My question regarding centre of mass is less of a mathematical type and is more a conceptual one. As I have been taught that COM is a point (maybe within or outside the body) where crudely speaking all the mass of the body can be said to be concentrated and hence Newton's laws of motion can be applied as they are applicable only for point sized objects.

Then they taught me the derivations of COM of various objects and other related terminologies. This is where the trouble began. Till date I haven't been able to figure how am I to apply this concept (besides using it to apply Newton's laws of motion). Besides what do it means when we say velocity, acceleration or displacement of COM?

The confusion and bafflement intensified even more as they began using this concept in spring block problems to find maximum extension of the spring, maximum velocity of blocks, etc. The prof told us that the spring and the block system will perform both oscillatory and translational motion, the latter of which can be attributed to the velocity of COM (external force on the system of block and spring was 0).

So that means the velocity of centre of mass gives information only about the translational motion of the body or put it in another words does the body move with the velocity of COM? What about the oscillatory motion? Is that not manifested in the velocity of COM? Maybe, my whole notion of COM is screwed up.

I would love to have an explanation from beginning if anyone pleases to do so. Any help would greatly be appreciated.

  • $\begingroup$ I think you are on the right track. The key statement is "So that means the velocity of centre of mass gives information only about the translational motion of the body." I suggest view this video from MIT first, and then edit and clear up you question by making a little bit more specific. Maybe provide a diagram of the problem that confused you. $\endgroup$ – ja72 Sep 5 '18 at 17:53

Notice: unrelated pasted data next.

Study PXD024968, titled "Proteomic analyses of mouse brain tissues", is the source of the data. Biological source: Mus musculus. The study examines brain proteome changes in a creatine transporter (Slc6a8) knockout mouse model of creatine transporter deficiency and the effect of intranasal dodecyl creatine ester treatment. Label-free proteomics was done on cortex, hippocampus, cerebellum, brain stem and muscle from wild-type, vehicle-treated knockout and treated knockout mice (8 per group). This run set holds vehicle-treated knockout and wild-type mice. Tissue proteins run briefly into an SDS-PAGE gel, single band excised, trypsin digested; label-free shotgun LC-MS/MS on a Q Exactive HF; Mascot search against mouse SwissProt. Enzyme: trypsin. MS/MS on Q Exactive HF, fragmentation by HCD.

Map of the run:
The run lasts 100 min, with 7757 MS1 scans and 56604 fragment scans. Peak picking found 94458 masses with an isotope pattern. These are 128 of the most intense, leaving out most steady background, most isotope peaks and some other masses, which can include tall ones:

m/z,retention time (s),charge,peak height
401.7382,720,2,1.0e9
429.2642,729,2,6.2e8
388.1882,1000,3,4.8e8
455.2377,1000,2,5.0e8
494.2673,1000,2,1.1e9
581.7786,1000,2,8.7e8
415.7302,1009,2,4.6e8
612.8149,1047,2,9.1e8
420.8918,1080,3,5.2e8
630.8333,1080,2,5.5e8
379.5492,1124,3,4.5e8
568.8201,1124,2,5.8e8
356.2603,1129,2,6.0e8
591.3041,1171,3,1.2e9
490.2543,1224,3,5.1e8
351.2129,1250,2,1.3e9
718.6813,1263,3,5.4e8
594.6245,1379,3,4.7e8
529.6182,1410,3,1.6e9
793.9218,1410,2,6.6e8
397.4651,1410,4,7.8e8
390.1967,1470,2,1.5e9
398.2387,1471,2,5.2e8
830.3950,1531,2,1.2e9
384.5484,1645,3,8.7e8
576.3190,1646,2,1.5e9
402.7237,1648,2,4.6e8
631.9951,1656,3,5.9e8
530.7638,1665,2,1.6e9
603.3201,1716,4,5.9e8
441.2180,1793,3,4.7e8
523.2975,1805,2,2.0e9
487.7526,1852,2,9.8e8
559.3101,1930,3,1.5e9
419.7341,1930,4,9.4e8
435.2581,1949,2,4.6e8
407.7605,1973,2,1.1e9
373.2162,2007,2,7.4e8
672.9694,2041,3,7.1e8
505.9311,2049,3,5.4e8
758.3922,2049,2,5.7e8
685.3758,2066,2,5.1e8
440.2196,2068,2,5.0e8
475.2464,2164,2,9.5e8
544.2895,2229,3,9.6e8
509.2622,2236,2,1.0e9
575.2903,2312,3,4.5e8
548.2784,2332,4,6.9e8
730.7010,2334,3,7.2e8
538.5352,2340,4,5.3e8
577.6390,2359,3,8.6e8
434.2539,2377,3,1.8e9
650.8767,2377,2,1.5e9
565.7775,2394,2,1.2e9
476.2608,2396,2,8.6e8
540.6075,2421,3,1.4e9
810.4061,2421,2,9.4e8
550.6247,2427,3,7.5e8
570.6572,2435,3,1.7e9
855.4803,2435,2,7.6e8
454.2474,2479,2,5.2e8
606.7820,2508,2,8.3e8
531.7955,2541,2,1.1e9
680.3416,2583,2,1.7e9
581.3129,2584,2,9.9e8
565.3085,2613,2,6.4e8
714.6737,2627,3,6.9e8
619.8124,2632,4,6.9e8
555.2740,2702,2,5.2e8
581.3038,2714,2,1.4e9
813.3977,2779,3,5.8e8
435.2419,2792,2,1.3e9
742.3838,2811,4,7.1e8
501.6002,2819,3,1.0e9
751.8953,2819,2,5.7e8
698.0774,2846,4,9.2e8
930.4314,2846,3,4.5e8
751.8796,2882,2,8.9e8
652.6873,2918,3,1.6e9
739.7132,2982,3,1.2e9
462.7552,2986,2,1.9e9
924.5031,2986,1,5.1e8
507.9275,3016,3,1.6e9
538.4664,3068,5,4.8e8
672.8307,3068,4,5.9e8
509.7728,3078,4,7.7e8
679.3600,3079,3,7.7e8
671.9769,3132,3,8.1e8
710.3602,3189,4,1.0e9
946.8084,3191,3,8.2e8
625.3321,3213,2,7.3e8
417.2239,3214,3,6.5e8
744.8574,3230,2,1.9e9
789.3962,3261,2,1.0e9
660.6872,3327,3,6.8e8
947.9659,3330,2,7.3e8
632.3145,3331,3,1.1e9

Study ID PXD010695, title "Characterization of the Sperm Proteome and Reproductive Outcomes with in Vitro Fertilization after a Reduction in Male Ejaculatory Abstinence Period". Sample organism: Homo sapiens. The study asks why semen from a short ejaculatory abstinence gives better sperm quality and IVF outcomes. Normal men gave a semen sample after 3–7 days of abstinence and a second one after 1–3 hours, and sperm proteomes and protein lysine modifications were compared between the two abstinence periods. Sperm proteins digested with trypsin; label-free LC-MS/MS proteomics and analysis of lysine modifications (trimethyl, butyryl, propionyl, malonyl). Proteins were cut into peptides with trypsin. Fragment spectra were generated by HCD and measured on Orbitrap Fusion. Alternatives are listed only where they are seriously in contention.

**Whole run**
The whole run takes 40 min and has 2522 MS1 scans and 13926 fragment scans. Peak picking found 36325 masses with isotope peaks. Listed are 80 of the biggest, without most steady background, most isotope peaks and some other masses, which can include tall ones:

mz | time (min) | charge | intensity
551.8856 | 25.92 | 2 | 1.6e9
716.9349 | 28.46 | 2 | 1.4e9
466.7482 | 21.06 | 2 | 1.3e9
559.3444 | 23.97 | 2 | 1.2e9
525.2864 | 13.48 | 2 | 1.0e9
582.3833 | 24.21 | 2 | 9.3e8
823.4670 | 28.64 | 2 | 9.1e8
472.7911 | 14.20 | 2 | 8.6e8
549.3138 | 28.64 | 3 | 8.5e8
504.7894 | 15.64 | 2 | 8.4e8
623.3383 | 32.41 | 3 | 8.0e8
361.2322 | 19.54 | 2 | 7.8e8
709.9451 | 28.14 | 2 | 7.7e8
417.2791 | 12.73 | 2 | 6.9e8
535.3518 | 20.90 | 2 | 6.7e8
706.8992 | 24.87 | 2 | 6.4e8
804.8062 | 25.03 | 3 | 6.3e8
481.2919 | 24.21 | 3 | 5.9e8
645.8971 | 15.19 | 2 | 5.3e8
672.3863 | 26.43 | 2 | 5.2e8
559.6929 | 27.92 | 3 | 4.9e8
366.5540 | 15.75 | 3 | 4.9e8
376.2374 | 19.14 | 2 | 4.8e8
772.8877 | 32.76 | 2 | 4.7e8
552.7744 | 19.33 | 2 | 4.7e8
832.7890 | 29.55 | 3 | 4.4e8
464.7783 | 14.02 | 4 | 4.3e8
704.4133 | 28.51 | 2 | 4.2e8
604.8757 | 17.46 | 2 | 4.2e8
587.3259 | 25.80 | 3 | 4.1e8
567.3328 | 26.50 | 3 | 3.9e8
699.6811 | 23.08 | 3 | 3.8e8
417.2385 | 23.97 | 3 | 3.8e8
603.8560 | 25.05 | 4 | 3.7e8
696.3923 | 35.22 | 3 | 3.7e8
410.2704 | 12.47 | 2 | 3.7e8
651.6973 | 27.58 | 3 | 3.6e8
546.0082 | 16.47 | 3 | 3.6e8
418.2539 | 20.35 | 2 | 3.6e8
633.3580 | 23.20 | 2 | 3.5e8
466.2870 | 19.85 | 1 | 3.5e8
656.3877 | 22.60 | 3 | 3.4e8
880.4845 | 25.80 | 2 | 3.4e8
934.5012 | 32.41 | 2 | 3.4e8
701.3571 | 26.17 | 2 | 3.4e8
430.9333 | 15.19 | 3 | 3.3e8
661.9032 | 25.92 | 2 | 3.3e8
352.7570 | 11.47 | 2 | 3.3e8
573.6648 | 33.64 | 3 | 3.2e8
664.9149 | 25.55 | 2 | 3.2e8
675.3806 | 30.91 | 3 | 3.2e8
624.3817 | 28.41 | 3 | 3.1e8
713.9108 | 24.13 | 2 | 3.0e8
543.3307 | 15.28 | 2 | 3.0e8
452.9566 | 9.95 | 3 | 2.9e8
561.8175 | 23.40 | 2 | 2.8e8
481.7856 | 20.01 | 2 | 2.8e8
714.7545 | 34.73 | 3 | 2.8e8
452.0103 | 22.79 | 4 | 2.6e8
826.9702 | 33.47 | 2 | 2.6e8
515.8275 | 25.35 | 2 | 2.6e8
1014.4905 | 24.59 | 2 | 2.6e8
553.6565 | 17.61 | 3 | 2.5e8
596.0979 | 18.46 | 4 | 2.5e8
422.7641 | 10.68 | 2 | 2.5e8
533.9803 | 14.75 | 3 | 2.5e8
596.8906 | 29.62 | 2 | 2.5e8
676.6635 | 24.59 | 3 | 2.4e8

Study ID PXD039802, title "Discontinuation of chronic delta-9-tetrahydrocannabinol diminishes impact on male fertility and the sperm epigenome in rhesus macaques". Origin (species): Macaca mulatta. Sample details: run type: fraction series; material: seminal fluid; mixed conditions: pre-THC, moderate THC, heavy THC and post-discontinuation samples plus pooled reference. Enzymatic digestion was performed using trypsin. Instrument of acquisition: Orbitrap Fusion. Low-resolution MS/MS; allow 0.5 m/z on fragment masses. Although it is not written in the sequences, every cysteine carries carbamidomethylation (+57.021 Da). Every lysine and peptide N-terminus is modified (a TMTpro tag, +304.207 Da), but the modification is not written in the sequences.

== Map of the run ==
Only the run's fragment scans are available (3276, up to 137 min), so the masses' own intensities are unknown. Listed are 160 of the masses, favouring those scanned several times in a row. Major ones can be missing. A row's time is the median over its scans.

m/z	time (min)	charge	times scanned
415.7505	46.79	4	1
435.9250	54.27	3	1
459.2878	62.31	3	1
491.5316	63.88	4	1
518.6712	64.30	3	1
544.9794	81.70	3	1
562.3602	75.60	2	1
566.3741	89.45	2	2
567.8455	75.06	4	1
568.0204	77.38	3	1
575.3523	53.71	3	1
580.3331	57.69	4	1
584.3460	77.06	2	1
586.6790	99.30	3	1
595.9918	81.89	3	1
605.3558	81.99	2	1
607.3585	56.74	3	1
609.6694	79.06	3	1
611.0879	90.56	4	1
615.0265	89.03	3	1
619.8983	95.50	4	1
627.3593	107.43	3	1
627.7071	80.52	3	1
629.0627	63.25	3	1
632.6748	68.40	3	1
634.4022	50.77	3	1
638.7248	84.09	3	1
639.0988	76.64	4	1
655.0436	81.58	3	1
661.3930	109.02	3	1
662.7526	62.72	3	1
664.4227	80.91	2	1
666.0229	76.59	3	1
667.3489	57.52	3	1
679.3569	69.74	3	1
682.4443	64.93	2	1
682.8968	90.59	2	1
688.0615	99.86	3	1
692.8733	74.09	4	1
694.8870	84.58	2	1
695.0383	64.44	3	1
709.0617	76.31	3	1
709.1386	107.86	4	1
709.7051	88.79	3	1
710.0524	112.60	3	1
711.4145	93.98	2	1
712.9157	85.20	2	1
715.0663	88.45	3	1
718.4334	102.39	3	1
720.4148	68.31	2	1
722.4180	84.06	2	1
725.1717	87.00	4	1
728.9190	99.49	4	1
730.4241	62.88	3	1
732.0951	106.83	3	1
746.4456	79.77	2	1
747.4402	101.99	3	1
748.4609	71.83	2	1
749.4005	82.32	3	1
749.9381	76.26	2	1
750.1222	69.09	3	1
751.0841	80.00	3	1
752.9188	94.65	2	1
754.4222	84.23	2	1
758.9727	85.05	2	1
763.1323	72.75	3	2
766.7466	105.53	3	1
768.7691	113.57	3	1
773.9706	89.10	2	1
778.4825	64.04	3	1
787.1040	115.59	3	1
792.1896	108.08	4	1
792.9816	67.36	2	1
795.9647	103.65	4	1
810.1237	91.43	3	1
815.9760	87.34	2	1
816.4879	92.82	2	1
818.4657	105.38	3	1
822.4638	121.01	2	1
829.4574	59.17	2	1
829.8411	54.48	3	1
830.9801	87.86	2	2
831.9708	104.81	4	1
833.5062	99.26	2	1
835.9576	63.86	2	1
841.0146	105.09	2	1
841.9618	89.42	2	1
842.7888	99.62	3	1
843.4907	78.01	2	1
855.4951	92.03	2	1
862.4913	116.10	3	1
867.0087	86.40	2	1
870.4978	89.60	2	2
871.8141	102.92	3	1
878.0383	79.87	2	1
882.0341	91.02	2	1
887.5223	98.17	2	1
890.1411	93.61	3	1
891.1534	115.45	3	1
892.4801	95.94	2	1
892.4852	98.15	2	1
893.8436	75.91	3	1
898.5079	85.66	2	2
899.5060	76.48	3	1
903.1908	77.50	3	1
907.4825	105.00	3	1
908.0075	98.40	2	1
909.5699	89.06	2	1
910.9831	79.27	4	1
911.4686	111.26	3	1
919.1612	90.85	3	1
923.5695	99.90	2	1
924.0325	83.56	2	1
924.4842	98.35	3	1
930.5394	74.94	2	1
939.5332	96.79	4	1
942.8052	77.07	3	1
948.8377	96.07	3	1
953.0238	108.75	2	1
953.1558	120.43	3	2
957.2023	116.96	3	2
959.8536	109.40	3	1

Okay, I'll try a different approach. I'll explain it as I wish it had been explained to me.

The key idea is much less elegant than it seems, but it is powerful anyways:

The position of centre of Mass (CM) is the (weighted) average radius of all particles.

Let's take the simplest case: two particles (A and B) of equal mass. The CM is located at its midpoint, just like our intuition tells us.


Now, what if particle "B" has twice the mass of A? Then B "pulls" the CM towards itself. The more mass, the more "attraction". Intuitively, we expect the CM to be closer to B.

What we do is, again, using the weighted average. $A$ contributes with 1/3. $B$ contributes with 2/3.


It's "like if B were two particles in one" $\vec{r}_{CM}=\frac{\vec{OA}+\vec{OB}+\vec{OB}}{3}$. Exactly the same result.

So, generalising this. A particle with mass $m_i$ contributes iwht $m_i/M$, where $M$ is the total mass of the system. That's why the weighted average position is

$$\vec{r}_{CM}=\sum_i \frac{m_i}{M} \vec{r}_i =\sum_i \frac{m_i \vec{r}_i}{M} $$

All this is equivalent to the usual formula:

$$\vec{r}_{CM}= \frac{\sum_i m_i \vec{r}_i}{\sum_j m_j} $$

Its's just the weighted average of all positions. Weighted by the masses.

So, after having this, then you come up with some proeprties. For example, you find out that all individual weights, added up together, can be expressed as a single resultant force acting on this very point, and not other, but this CM.